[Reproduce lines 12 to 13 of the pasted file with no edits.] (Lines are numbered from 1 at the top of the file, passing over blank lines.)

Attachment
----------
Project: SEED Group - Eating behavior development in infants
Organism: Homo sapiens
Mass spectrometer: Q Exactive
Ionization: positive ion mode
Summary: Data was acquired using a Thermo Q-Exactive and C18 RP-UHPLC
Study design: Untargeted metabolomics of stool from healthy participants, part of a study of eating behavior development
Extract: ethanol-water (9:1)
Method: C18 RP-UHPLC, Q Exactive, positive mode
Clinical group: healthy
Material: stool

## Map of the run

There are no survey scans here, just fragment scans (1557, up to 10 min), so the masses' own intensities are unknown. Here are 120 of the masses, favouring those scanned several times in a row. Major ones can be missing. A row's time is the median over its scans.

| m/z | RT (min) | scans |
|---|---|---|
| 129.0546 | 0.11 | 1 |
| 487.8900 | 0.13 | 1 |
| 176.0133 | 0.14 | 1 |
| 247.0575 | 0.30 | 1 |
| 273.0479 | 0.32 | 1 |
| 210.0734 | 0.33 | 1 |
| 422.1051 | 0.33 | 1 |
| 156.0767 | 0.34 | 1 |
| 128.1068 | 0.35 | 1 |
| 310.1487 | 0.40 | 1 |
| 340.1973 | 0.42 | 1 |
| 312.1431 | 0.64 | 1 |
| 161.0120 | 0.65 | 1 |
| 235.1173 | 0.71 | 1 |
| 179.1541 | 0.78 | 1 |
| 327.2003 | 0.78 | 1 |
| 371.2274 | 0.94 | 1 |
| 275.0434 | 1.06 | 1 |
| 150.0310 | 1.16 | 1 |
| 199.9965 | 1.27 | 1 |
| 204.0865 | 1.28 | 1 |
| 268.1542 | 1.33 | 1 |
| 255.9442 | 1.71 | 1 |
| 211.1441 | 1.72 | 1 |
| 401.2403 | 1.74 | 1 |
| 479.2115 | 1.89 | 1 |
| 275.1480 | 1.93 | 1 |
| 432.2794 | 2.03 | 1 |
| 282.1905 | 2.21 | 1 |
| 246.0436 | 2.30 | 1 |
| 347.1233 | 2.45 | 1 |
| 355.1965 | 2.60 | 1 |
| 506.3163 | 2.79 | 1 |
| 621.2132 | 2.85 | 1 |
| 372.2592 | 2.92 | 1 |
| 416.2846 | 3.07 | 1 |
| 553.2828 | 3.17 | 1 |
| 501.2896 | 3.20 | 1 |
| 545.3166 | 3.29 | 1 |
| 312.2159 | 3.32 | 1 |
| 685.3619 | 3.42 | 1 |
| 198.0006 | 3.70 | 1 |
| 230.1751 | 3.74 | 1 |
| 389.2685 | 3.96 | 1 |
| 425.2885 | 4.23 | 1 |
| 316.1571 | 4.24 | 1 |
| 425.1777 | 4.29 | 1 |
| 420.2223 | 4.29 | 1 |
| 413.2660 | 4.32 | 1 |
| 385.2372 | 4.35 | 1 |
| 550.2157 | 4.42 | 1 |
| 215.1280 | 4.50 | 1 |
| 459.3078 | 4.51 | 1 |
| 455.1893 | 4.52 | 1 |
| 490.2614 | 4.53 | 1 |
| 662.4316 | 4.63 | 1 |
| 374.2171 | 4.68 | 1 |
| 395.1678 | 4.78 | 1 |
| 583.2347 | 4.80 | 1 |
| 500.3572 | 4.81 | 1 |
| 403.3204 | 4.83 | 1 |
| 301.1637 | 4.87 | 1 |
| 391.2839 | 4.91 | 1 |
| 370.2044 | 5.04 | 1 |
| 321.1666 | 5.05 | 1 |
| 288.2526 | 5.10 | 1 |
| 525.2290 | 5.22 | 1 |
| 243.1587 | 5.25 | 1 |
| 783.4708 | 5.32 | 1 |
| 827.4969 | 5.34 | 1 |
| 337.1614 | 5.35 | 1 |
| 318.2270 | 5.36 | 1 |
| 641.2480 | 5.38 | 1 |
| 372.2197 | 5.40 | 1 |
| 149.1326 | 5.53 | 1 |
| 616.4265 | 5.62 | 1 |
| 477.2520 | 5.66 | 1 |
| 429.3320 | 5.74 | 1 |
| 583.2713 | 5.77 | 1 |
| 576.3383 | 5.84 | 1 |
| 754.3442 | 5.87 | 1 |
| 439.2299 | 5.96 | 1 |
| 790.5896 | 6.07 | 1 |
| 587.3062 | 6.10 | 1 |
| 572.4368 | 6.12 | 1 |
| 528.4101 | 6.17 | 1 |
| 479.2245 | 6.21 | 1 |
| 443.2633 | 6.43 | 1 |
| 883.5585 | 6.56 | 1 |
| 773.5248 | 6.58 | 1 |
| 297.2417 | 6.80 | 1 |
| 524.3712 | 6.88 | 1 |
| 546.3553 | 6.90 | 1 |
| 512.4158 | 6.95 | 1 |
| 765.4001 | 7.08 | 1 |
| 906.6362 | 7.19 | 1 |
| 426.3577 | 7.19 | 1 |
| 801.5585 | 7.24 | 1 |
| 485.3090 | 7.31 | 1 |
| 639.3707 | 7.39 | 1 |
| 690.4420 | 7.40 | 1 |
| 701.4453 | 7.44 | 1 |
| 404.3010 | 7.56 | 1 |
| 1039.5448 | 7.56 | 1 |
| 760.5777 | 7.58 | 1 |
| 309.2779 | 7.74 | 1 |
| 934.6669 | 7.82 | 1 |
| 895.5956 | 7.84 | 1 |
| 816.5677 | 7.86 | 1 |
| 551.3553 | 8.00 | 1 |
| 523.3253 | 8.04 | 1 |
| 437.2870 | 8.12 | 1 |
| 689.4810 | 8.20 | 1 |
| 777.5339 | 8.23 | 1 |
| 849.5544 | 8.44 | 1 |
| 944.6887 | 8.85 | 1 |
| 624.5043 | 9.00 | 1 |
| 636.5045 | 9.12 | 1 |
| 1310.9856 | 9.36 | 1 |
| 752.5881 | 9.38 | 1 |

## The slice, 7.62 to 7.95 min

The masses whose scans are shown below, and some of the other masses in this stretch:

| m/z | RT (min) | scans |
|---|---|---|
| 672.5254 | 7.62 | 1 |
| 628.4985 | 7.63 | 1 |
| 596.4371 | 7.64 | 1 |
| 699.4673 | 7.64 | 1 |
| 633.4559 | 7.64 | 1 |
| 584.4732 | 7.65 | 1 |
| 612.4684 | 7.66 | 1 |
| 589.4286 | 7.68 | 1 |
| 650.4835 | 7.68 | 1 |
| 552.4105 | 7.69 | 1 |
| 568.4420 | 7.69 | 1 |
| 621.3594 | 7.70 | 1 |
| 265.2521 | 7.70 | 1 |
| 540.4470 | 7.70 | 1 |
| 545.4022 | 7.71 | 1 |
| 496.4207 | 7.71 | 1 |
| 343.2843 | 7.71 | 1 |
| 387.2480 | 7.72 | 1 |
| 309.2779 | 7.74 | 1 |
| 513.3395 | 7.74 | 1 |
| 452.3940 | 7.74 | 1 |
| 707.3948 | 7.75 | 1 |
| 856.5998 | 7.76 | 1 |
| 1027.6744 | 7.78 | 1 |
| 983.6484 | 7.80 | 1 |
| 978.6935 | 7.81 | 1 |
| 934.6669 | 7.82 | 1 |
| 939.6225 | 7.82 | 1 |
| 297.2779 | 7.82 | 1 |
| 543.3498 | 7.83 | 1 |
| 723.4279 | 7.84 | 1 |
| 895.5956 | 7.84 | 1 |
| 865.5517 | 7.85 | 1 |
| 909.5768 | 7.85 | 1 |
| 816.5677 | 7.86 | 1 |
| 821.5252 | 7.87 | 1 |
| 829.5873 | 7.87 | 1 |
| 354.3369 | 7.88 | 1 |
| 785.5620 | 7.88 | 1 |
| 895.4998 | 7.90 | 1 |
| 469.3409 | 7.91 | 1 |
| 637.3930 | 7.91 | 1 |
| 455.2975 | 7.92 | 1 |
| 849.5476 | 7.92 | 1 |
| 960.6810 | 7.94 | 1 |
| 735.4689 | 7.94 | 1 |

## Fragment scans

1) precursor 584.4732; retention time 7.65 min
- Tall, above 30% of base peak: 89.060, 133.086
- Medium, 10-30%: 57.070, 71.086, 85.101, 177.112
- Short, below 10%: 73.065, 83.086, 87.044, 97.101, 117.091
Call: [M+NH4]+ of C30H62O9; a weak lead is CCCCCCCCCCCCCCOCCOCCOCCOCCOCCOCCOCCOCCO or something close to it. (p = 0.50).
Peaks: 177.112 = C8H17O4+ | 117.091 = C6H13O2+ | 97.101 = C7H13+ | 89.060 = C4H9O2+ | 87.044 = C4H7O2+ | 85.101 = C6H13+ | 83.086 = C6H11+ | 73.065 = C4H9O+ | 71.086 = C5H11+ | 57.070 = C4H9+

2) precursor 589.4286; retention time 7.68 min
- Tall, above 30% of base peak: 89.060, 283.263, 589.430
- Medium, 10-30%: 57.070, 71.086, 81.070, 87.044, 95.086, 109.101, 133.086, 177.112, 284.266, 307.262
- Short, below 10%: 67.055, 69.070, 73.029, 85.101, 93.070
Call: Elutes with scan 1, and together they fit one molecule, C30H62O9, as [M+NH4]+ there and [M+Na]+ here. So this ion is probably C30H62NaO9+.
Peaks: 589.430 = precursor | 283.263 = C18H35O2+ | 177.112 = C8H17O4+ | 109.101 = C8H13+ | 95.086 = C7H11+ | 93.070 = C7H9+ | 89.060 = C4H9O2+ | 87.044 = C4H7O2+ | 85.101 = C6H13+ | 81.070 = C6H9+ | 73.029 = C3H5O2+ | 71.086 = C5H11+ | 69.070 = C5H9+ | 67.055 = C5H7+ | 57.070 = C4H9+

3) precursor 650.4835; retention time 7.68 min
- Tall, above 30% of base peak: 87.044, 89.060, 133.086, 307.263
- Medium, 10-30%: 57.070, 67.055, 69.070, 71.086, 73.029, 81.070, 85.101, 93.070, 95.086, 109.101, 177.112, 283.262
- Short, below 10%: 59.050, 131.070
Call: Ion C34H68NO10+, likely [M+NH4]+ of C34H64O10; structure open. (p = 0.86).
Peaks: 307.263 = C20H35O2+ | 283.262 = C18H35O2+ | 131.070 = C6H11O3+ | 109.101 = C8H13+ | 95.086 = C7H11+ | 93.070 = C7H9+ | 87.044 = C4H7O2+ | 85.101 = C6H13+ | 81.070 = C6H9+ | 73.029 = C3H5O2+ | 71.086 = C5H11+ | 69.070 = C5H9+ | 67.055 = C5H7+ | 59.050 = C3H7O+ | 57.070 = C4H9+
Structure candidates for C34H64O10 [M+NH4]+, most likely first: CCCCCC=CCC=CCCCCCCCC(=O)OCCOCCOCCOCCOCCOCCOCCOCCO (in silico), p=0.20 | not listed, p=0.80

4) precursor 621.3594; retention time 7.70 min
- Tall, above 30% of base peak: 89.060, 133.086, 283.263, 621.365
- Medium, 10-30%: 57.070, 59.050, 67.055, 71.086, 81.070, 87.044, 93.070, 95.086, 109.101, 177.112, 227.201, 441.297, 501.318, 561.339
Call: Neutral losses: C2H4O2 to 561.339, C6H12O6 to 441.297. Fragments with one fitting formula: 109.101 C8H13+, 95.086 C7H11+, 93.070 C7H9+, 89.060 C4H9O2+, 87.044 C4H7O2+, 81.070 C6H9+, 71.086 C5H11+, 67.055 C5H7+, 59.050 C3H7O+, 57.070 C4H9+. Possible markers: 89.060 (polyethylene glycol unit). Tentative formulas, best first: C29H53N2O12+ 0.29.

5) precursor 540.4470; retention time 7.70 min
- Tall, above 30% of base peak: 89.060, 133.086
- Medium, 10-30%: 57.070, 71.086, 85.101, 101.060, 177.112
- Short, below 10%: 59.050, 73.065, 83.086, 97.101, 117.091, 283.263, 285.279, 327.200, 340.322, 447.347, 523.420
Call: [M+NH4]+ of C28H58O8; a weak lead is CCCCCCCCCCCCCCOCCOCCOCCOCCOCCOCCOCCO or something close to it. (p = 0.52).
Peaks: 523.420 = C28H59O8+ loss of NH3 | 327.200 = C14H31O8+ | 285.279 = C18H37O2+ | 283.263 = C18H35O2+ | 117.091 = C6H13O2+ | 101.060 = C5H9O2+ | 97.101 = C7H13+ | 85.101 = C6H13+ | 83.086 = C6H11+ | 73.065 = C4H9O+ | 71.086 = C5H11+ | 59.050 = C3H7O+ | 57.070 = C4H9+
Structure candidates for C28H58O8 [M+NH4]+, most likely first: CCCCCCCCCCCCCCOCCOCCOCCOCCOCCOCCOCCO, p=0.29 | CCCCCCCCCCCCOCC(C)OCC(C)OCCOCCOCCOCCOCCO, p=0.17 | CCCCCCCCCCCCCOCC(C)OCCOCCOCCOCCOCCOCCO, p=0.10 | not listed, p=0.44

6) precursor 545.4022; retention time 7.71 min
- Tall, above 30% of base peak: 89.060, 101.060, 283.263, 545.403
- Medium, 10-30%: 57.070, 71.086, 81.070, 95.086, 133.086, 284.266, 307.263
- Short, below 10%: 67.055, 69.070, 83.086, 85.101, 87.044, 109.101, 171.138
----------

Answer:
There are no survey scans here, just fragment scans (1557, up to 10 min), so the masses' own intensities are unknown. Here are 120 of the masses, favouring those scanned several times in a row. Major ones can be missing. A row's time is the median over its scans.

| m/z | RT (min) | scans |